Twitch Livestreams: What You Need to Know?
Twitch Livestreams: What You Need to Know?
A basic guide to what you should know about Twitch if you want to be a streamer.

Twitch actually began back in 2005 as an idea called Justin.tv. Twitch founder Justin Kan wanted to create a site where people could watch 24-hour live video feeds of his life in a Big Brother style website. The reality TV style was not particularly well liked, but users were interested in how they could use the site to upload their own online video streams.


In October 2014, Business Insider ran an article that covered Justin Kan's appearance at TechCrunch Disrupt London in 2014, where Kan spoke about the early days of Twitch. The article ends with the comment that Kan ended his talk with:

"If justin.tv can succeed, then nobody has an excuse. It was a terrible idea."


Twitch is so much more than simply a video game streaming platform, and writer's are starting to make a mark on the platform. While writers do not yet have their own personal category to write in, there is an effort to request that Twitch assign a specific category for writers.


Until Twitch assigns writers a specific category, there are a number of writing related games that writers use as well as the Just Chatting and Art categories. Unfortunately, this makes it extremely difficult for writers to locate one another on the platform.


There are writers using Twitch, however, and below are just some of the many ways that writers have created communities online with Twitch:

  • Work With Me: These are a more office workplace style stream where the streamer hosts productivity sprints for viewers
  • Writing on Stream: These streamers work on a wide range of writing projects while they live-stream, allowing viewers to read along as they write, or even pausing at intervals to read aloud what they have written.
  • Editing Streams: These are usually streams that are hosted by editors that work live on stream to edit writing that their viewers have submitted for editing services.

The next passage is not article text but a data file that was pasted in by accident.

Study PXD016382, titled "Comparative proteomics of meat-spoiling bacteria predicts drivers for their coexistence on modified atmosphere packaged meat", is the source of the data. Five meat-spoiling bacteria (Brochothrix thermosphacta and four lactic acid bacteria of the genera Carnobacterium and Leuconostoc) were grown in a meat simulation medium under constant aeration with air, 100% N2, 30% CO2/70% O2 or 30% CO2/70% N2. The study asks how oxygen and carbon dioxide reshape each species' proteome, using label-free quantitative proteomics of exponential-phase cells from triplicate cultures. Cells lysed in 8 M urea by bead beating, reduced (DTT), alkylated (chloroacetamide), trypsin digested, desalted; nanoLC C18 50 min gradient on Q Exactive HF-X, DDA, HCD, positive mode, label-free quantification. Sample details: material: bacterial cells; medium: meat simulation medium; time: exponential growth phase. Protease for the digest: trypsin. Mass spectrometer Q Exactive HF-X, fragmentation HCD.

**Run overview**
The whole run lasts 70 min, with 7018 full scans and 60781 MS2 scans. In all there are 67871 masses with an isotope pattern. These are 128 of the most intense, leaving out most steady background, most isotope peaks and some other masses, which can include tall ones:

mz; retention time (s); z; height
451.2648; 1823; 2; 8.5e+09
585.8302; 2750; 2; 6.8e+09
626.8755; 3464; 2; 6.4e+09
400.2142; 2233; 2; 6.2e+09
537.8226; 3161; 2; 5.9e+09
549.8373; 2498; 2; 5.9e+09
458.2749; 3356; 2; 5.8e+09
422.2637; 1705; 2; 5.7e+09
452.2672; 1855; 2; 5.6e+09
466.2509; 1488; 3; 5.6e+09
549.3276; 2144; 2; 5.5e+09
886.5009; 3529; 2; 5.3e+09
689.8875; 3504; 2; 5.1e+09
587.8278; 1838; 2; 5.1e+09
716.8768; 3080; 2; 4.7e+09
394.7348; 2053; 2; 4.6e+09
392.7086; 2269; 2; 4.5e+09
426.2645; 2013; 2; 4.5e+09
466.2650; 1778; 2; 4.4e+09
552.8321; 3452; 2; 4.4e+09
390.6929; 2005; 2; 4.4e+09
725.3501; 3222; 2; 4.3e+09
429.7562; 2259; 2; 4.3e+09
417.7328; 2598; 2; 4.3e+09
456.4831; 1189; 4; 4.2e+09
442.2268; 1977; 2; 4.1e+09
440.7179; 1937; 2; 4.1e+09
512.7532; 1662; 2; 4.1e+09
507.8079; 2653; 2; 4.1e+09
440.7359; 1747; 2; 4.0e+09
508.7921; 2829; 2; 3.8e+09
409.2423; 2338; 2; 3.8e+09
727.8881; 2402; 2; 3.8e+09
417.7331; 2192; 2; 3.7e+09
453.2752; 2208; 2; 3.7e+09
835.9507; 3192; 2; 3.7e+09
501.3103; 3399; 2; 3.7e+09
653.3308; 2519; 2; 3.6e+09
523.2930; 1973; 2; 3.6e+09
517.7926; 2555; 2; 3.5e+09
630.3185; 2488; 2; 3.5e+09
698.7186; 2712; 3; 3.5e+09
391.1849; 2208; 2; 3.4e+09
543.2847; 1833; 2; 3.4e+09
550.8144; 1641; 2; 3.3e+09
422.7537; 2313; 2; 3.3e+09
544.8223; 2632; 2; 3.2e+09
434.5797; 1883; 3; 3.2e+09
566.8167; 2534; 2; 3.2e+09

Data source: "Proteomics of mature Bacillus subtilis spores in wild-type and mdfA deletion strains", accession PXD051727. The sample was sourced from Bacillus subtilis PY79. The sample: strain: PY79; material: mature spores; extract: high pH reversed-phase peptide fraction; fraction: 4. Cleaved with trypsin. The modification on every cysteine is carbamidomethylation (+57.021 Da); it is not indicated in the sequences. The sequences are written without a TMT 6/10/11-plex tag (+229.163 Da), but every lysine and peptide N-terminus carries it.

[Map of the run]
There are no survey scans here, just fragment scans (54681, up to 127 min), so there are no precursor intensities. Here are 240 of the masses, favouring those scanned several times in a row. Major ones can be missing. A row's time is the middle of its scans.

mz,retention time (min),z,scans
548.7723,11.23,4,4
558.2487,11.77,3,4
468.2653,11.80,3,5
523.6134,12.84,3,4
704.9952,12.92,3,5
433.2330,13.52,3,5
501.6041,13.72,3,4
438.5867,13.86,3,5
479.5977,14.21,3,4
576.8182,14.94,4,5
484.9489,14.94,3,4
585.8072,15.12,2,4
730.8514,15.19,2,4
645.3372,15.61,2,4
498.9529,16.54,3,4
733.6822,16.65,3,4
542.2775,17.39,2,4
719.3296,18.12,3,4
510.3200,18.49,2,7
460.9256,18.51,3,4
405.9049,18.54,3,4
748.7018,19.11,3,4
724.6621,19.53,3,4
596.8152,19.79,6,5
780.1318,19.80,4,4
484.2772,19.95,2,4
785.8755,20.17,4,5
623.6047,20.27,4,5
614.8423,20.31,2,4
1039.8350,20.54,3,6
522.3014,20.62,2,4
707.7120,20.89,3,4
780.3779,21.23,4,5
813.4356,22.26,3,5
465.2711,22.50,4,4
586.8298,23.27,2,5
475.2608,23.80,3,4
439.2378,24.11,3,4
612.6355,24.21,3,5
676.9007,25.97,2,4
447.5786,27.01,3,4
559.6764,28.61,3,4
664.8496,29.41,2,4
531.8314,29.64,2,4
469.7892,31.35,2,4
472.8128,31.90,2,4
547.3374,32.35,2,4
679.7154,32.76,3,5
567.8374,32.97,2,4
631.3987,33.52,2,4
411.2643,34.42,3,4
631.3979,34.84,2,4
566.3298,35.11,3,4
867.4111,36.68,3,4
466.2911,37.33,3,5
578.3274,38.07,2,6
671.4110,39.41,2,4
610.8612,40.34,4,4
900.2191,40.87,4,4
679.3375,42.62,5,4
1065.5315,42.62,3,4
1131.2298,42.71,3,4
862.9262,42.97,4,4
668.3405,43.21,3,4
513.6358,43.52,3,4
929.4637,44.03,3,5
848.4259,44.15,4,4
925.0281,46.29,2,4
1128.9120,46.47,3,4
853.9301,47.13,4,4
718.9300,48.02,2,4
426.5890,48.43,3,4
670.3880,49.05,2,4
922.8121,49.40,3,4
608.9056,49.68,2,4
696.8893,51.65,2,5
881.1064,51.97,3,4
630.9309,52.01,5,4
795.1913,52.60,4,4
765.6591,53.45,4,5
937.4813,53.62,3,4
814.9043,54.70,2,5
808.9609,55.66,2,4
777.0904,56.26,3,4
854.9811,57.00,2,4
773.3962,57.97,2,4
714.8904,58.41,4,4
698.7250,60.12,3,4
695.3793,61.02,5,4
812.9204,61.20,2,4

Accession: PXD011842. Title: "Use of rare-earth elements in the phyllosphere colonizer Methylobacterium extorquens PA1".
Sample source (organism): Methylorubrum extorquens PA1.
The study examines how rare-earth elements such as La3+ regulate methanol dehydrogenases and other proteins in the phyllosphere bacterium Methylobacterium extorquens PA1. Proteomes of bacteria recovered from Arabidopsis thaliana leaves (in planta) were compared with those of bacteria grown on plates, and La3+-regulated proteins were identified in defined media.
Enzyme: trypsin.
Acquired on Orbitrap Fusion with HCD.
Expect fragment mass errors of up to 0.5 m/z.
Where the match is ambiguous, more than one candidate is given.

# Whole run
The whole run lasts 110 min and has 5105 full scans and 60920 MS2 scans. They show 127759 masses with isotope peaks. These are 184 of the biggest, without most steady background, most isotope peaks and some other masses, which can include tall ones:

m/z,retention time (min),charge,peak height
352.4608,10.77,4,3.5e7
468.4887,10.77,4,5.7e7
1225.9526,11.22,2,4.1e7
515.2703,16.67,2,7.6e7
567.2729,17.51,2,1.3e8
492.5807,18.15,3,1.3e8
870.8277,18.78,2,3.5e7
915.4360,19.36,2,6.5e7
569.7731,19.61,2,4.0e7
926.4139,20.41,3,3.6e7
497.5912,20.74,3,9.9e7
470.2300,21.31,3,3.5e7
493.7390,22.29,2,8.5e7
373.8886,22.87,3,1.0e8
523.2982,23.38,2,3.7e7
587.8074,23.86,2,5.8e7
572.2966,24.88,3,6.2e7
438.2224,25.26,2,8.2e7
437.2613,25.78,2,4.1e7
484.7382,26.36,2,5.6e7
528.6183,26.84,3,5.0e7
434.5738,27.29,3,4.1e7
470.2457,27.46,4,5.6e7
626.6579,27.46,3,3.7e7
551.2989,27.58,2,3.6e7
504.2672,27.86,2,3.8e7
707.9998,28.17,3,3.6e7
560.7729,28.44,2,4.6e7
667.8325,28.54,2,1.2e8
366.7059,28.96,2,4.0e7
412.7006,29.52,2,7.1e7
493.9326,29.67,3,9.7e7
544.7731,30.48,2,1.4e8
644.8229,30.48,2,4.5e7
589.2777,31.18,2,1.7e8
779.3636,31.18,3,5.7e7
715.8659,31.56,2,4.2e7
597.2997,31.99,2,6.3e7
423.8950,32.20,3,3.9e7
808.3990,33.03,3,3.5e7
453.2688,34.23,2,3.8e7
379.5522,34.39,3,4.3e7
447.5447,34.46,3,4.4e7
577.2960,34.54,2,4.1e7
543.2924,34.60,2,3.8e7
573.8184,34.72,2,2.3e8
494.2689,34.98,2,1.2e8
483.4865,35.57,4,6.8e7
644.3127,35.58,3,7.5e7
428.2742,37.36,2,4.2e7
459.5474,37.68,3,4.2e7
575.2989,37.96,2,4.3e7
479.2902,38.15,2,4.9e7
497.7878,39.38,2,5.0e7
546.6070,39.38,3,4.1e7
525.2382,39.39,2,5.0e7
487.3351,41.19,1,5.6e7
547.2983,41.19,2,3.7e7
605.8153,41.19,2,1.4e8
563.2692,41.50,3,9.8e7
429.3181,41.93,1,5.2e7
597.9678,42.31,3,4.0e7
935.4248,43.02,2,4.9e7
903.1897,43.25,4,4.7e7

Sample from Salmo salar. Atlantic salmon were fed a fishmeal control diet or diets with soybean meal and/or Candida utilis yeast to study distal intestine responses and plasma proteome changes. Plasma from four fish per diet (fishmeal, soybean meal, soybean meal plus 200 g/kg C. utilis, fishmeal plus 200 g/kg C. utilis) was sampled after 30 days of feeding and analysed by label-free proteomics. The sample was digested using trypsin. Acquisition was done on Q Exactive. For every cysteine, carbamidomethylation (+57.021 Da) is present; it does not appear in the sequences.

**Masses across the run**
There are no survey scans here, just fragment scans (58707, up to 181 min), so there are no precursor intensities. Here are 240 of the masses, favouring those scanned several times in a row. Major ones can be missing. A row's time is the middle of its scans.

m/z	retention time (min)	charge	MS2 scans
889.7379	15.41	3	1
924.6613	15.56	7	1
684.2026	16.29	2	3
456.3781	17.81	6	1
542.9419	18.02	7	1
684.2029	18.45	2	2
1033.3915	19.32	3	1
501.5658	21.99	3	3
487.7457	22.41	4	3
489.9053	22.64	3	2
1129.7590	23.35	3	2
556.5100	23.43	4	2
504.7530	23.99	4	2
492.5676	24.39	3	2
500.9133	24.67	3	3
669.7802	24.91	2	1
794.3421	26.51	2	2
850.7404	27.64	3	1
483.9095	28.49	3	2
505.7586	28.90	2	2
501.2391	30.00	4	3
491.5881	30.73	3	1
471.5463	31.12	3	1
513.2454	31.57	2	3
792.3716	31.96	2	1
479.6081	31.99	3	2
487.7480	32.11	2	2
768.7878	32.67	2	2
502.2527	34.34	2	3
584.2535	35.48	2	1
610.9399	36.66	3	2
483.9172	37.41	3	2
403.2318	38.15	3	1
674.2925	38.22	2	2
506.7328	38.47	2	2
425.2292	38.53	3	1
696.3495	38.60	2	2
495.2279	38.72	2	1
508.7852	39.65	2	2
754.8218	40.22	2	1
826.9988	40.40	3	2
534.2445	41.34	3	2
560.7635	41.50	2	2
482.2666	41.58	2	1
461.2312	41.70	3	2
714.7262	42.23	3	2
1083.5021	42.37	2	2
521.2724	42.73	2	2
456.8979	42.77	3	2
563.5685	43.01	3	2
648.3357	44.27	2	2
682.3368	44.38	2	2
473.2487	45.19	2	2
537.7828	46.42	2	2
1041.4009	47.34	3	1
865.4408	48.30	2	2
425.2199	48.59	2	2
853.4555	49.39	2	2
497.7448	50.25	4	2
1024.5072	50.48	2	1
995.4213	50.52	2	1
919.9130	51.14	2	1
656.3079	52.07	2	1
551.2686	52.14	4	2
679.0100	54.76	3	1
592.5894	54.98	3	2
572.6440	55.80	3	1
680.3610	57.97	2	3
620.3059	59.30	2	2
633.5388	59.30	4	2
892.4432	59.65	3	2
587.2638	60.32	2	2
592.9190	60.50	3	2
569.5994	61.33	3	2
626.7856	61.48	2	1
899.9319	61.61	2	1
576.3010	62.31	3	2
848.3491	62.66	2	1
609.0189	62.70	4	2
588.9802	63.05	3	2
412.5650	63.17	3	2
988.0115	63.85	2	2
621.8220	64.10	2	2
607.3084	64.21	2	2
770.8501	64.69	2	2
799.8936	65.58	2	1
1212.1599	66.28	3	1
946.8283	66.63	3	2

• Writing Workshops: More structured writing streams that discuss the mechanics of writing to help viewers improve their skills.
  • Accountability Streams: The hosts of these streams will run times writing sprints, with an encouragement for their viewers to share their progress during the breaks. This is usually in the form of words written during a sprint, but can be as simple as the viewers just saying in chat that they got a scene wrote or edited half a page of their manuscript.
  • Casual Hangout Streams for Writers: Social gathering place for writers, often set on a backdrop of music or ambient sounds, these streams focus less on the timed sprints or accountability, and more on creating calm environments where writers can gather to work and chat with one another. Usually the streamer is silently working and talking in chat when there is quiet time, and reading chat or discussing things in a casual "just chatting" style.

[Note that Twitch is not the only streaming platform for writers, it is just the one that this article focuses on.]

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What do you need to stream on Twitch?
You can start streaming to Twitch with most newer computers and an internet connection.

A decent camera is helpful if you want to show yourself or your workspace on your stream, but it is not a requirement.

A good mic is important, so that your viewers can hear what you are saying clearly and any background sounds or popping noises when speaking are filtered out.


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What do you do when watching a Twitch Writing Stream?
Watching writing streams on Twitch is a great way to improve your productivity when writing, so make sure that you have your current project handy to work on it during sprints or quiet time.Twitch writing streams are also a great place to ask questions about the craft and some streams allow viewers to redeem channel points to have the streamer read the viewer's work on stream.